Ten Ways To Deflect Market Fear Merchants

The most significant impediment to building wealth is being spooked out of the market. Investor self-defense needs to be centered around counterpunching The Fear Merchants.

Some Fear Merchants are nefarious. Certain Hedge Fund managers and others seeking their 15 minutes of fame tend to arise from the darkness, fueling the crisis du jour. Often this benefits a bet they made on the market continuing its descent. Conveniently, they omit this tidbit from the small print of their latest terror tweet.

Others are just financially ignorant. Friends and relatives tend to flex their imaginary PhDs in economics at the worst possible moments. When your brother-in-law chimes in on monetary policy during your niece’s birthday party, rushing home and shifting your retirement portfolio into gold isn’t advised.

Having watched numerous extinction-level events come and go over the years, I’ve observed a few familiar patterns. The common thread, ignoring the prophets of doom, never failed. Despite war, bank runs, plague, defaults, and other natural and unnatural disasters, a well-diversified global portfolio accompanied by appropriate cash reserves emerged from the ashes, each time stronger than ever.

Here are ten tips for stashing in your investor self-defense toolbox.

  1. The system Isn’t collapsing. The mega-wealthy run the world. The people that control and profit the most from the markets have much more to lose than an IRA account. They will do anything in their power to keep the machine in place. It may take a while, but the cavalry eventually arrives, putting humpty dumpty back together again.
  2. See rule #1.
  3. If things go south, and the banks and corporate borrowers vaporize, it’s game over. Unless you’re a card-carrying member of some Montana Militia or a Wrangler on the Yellowstone Ranch, your chances of survival are slim. Annuities and structured notes won’t do much good against cannibalistic raiders in a Last Of Us landscape. Either things get better, or ALL your worries disappear if door #2 opens.
  4. Social media isn’t the place to gather data. Aside from a few respected content providers (like our firm), the terrain is overflowing with bots, trolls, fear mongers, incels, and other miscreants trying to get a few likes and attention from your misery.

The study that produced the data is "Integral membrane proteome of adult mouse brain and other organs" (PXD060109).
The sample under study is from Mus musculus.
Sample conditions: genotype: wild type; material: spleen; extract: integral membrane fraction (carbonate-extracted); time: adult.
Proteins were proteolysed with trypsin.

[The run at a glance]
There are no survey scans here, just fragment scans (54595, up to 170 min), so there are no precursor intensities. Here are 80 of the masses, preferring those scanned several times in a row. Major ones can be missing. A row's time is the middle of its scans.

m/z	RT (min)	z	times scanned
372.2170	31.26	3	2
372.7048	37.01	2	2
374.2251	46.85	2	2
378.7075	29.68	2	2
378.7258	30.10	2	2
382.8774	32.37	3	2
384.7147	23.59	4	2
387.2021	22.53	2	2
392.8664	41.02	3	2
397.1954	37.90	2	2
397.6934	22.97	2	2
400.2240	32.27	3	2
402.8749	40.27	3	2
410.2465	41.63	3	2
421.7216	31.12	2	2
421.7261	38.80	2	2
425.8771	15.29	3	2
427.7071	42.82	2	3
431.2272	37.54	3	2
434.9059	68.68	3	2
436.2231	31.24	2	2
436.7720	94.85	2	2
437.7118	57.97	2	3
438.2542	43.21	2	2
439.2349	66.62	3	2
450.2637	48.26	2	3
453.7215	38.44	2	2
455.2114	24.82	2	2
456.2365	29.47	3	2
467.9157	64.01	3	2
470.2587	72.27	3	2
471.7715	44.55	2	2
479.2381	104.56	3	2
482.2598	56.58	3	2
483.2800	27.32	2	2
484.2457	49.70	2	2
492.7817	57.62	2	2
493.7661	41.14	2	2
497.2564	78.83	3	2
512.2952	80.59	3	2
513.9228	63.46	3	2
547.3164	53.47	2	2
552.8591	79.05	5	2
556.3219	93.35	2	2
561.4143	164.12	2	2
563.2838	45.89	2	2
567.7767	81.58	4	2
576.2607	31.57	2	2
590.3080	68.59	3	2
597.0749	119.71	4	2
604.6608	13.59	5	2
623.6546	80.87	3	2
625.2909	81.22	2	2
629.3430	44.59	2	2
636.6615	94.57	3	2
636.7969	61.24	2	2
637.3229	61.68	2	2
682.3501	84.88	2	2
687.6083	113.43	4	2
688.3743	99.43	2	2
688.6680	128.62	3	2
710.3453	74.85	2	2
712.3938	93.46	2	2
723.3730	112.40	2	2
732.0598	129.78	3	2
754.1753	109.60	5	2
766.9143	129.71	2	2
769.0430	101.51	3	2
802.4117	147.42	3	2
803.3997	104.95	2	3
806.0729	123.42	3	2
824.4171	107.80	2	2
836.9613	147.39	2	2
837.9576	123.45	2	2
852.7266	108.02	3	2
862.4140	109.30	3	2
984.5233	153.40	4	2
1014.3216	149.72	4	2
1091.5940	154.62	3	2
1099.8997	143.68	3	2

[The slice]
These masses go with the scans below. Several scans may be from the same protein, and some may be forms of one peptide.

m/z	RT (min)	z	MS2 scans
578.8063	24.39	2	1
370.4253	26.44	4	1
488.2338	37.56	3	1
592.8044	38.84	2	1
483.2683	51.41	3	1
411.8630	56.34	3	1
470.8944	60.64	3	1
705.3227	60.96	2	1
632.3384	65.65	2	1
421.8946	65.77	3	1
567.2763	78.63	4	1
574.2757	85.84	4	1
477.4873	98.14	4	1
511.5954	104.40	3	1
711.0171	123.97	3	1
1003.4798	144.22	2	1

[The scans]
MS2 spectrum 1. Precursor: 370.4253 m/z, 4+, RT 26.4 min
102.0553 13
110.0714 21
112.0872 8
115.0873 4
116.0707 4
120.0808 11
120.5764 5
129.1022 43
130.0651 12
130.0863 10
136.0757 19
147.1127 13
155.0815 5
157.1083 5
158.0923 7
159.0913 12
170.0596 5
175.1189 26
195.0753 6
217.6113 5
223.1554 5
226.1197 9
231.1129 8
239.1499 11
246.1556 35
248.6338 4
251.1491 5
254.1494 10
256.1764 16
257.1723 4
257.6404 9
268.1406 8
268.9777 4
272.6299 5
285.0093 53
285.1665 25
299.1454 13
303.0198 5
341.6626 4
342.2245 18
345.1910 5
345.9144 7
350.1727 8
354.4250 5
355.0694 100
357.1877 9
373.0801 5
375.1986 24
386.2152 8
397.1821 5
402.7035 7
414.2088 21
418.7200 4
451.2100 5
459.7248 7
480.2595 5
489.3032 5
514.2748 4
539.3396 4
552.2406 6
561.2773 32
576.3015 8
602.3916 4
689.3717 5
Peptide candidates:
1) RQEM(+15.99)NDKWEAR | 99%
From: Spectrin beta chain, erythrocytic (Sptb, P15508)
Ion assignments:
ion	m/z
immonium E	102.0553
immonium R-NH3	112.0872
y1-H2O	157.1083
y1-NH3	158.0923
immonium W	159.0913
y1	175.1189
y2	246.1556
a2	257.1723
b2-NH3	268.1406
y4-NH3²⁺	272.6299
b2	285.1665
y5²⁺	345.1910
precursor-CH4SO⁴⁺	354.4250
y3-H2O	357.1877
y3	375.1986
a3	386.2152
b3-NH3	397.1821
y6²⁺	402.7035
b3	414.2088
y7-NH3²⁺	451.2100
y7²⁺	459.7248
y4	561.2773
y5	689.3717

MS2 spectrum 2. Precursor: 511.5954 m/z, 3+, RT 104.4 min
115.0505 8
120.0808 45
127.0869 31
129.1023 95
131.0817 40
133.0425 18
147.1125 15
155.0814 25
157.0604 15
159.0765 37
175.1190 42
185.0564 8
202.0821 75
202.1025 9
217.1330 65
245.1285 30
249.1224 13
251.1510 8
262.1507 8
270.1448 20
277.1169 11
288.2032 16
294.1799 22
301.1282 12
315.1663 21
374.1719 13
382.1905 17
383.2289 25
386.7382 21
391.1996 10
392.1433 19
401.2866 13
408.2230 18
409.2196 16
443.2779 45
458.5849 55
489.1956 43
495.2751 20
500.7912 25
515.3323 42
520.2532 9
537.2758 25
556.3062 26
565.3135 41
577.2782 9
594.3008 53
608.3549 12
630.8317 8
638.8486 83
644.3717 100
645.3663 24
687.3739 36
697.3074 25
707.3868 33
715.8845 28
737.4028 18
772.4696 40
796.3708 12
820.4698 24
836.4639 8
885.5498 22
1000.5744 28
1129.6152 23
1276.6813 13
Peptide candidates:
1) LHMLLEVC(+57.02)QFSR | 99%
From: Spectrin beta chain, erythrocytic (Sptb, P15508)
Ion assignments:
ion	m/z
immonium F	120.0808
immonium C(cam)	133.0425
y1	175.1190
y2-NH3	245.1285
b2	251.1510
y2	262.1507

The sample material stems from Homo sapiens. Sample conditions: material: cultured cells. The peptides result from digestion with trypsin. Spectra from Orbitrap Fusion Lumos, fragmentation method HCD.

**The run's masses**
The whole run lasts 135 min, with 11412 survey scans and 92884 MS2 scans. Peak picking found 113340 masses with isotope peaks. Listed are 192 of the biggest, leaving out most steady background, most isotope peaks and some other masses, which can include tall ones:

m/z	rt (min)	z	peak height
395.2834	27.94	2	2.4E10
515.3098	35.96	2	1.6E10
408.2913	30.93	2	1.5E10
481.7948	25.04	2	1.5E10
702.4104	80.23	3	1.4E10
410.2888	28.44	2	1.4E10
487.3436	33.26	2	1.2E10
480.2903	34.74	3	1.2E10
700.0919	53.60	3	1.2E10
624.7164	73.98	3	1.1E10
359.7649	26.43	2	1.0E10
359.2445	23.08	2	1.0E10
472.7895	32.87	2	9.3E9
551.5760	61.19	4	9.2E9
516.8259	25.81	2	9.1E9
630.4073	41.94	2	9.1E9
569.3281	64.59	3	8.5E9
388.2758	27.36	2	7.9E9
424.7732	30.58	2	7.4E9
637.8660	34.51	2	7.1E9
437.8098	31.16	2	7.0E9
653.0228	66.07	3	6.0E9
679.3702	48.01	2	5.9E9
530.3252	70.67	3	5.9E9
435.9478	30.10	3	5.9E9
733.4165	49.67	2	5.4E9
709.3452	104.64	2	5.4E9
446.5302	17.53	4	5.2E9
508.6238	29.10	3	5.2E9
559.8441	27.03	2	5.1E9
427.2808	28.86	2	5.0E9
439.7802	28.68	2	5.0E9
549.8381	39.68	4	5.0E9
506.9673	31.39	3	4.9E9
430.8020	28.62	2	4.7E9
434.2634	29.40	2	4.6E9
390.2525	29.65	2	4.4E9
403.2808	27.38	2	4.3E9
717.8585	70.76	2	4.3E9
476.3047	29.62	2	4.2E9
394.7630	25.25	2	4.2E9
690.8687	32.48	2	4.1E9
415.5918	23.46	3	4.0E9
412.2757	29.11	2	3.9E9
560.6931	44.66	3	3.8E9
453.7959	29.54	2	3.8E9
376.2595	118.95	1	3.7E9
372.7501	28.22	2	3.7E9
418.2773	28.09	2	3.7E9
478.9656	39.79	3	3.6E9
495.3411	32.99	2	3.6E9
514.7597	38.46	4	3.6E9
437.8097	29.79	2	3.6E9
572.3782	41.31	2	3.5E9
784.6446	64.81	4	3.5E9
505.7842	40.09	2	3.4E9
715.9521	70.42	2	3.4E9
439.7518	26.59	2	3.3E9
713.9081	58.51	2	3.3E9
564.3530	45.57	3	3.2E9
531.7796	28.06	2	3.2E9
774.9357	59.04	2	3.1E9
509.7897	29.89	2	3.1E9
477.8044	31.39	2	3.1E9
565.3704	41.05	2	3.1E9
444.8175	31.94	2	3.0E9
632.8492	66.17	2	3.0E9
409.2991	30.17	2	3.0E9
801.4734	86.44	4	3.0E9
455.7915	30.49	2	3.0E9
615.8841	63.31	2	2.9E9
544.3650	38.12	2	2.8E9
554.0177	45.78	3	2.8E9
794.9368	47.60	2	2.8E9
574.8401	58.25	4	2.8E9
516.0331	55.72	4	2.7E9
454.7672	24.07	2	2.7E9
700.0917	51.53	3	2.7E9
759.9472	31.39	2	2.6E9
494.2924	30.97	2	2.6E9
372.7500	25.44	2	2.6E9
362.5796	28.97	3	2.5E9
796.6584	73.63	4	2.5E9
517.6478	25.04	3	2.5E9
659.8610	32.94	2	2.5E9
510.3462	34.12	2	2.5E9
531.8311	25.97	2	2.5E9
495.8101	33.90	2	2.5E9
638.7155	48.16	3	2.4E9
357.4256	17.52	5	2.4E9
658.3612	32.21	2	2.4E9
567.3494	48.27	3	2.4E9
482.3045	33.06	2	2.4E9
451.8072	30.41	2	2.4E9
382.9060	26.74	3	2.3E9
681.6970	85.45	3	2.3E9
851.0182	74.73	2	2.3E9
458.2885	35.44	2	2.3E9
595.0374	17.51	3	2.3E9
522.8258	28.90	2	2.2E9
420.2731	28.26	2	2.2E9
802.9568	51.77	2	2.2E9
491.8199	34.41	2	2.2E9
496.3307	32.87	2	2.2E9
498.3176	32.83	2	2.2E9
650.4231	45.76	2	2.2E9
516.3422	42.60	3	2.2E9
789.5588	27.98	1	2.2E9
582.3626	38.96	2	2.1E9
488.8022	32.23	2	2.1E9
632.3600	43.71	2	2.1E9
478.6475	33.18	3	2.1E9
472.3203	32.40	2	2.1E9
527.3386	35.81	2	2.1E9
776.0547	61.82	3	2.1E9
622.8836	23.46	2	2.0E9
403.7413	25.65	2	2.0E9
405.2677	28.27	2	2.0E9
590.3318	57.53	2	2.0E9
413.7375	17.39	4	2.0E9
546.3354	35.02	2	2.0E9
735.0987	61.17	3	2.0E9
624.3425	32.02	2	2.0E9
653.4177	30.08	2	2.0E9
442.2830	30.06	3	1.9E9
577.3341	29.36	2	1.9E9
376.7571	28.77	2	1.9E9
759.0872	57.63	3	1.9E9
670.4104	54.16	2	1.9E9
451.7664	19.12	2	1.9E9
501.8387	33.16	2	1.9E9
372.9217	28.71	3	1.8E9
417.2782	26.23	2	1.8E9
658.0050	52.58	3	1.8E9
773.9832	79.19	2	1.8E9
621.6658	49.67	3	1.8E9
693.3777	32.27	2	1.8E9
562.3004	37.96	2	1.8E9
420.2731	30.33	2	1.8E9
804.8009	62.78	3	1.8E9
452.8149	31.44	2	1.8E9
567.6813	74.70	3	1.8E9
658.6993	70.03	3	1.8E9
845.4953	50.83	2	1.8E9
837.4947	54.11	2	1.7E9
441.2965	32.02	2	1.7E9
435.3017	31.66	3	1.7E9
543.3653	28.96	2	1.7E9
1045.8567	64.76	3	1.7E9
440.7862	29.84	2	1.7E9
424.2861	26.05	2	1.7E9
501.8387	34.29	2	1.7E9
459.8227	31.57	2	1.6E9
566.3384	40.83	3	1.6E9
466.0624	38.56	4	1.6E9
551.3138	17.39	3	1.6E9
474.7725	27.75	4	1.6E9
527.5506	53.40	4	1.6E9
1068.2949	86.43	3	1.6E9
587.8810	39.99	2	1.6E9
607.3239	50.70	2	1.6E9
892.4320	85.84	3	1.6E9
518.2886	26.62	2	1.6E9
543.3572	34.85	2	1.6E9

5. Bad stuff tends to follow concentrated bets. You’ll be fine despite the temporary hiccups if your portfolio doesn’t solely consist of Silicon Valley Banks, Meme Stocks, and Bored Apes.
  6. The crisis is a blip in the arch of time. Unless you are a day trader (not advisable), long-term decisions should never be based upon short-term events, even if you’re 65 years old. Your market participation may last another 35 years. Don’t let a screaming Jim Cramer influence the process.
  7. The media’s job is to terrify you. Human biology dictates we pay much more attention to threats than sunny skies. It’s incredible how they pivot from one catastrophe to another without skipping a beat. Throwing misery against the wall to see what sticks generates higher ratings but has an inverse effect on your portfolio balance.
  8.  Watching overweight, sleep-deprived people with high blood pressure and other chronic diseases hyperventilating about the dangers of the markets always fascinates me. Without your health, NOTHING else matters. Keeping proper perspective during stressful times is a game-changer. Turn off the TV and go for a walk.
  9. Time isn’t infinite. We live an average of about 4,000 weeks. Suppose you have a well-balanced diverse portfolio based on your risk tolerance and time horizon. Is wasting precious seconds on the markets’ inevitable and perfectly normal boom and bust cycles beneficial?
  10. Bad news travels like Novacaine. It stings initially, but eventually, people get numb as it becomes more familiar. When the news becomes less dreadful, it’s viewed as a positive, and markets rally. Rinse and repeat.

Nobody is saying falling markets aren’t scary. It’s better to face fears realistically than let the fear merchants define them.

Choose wisely.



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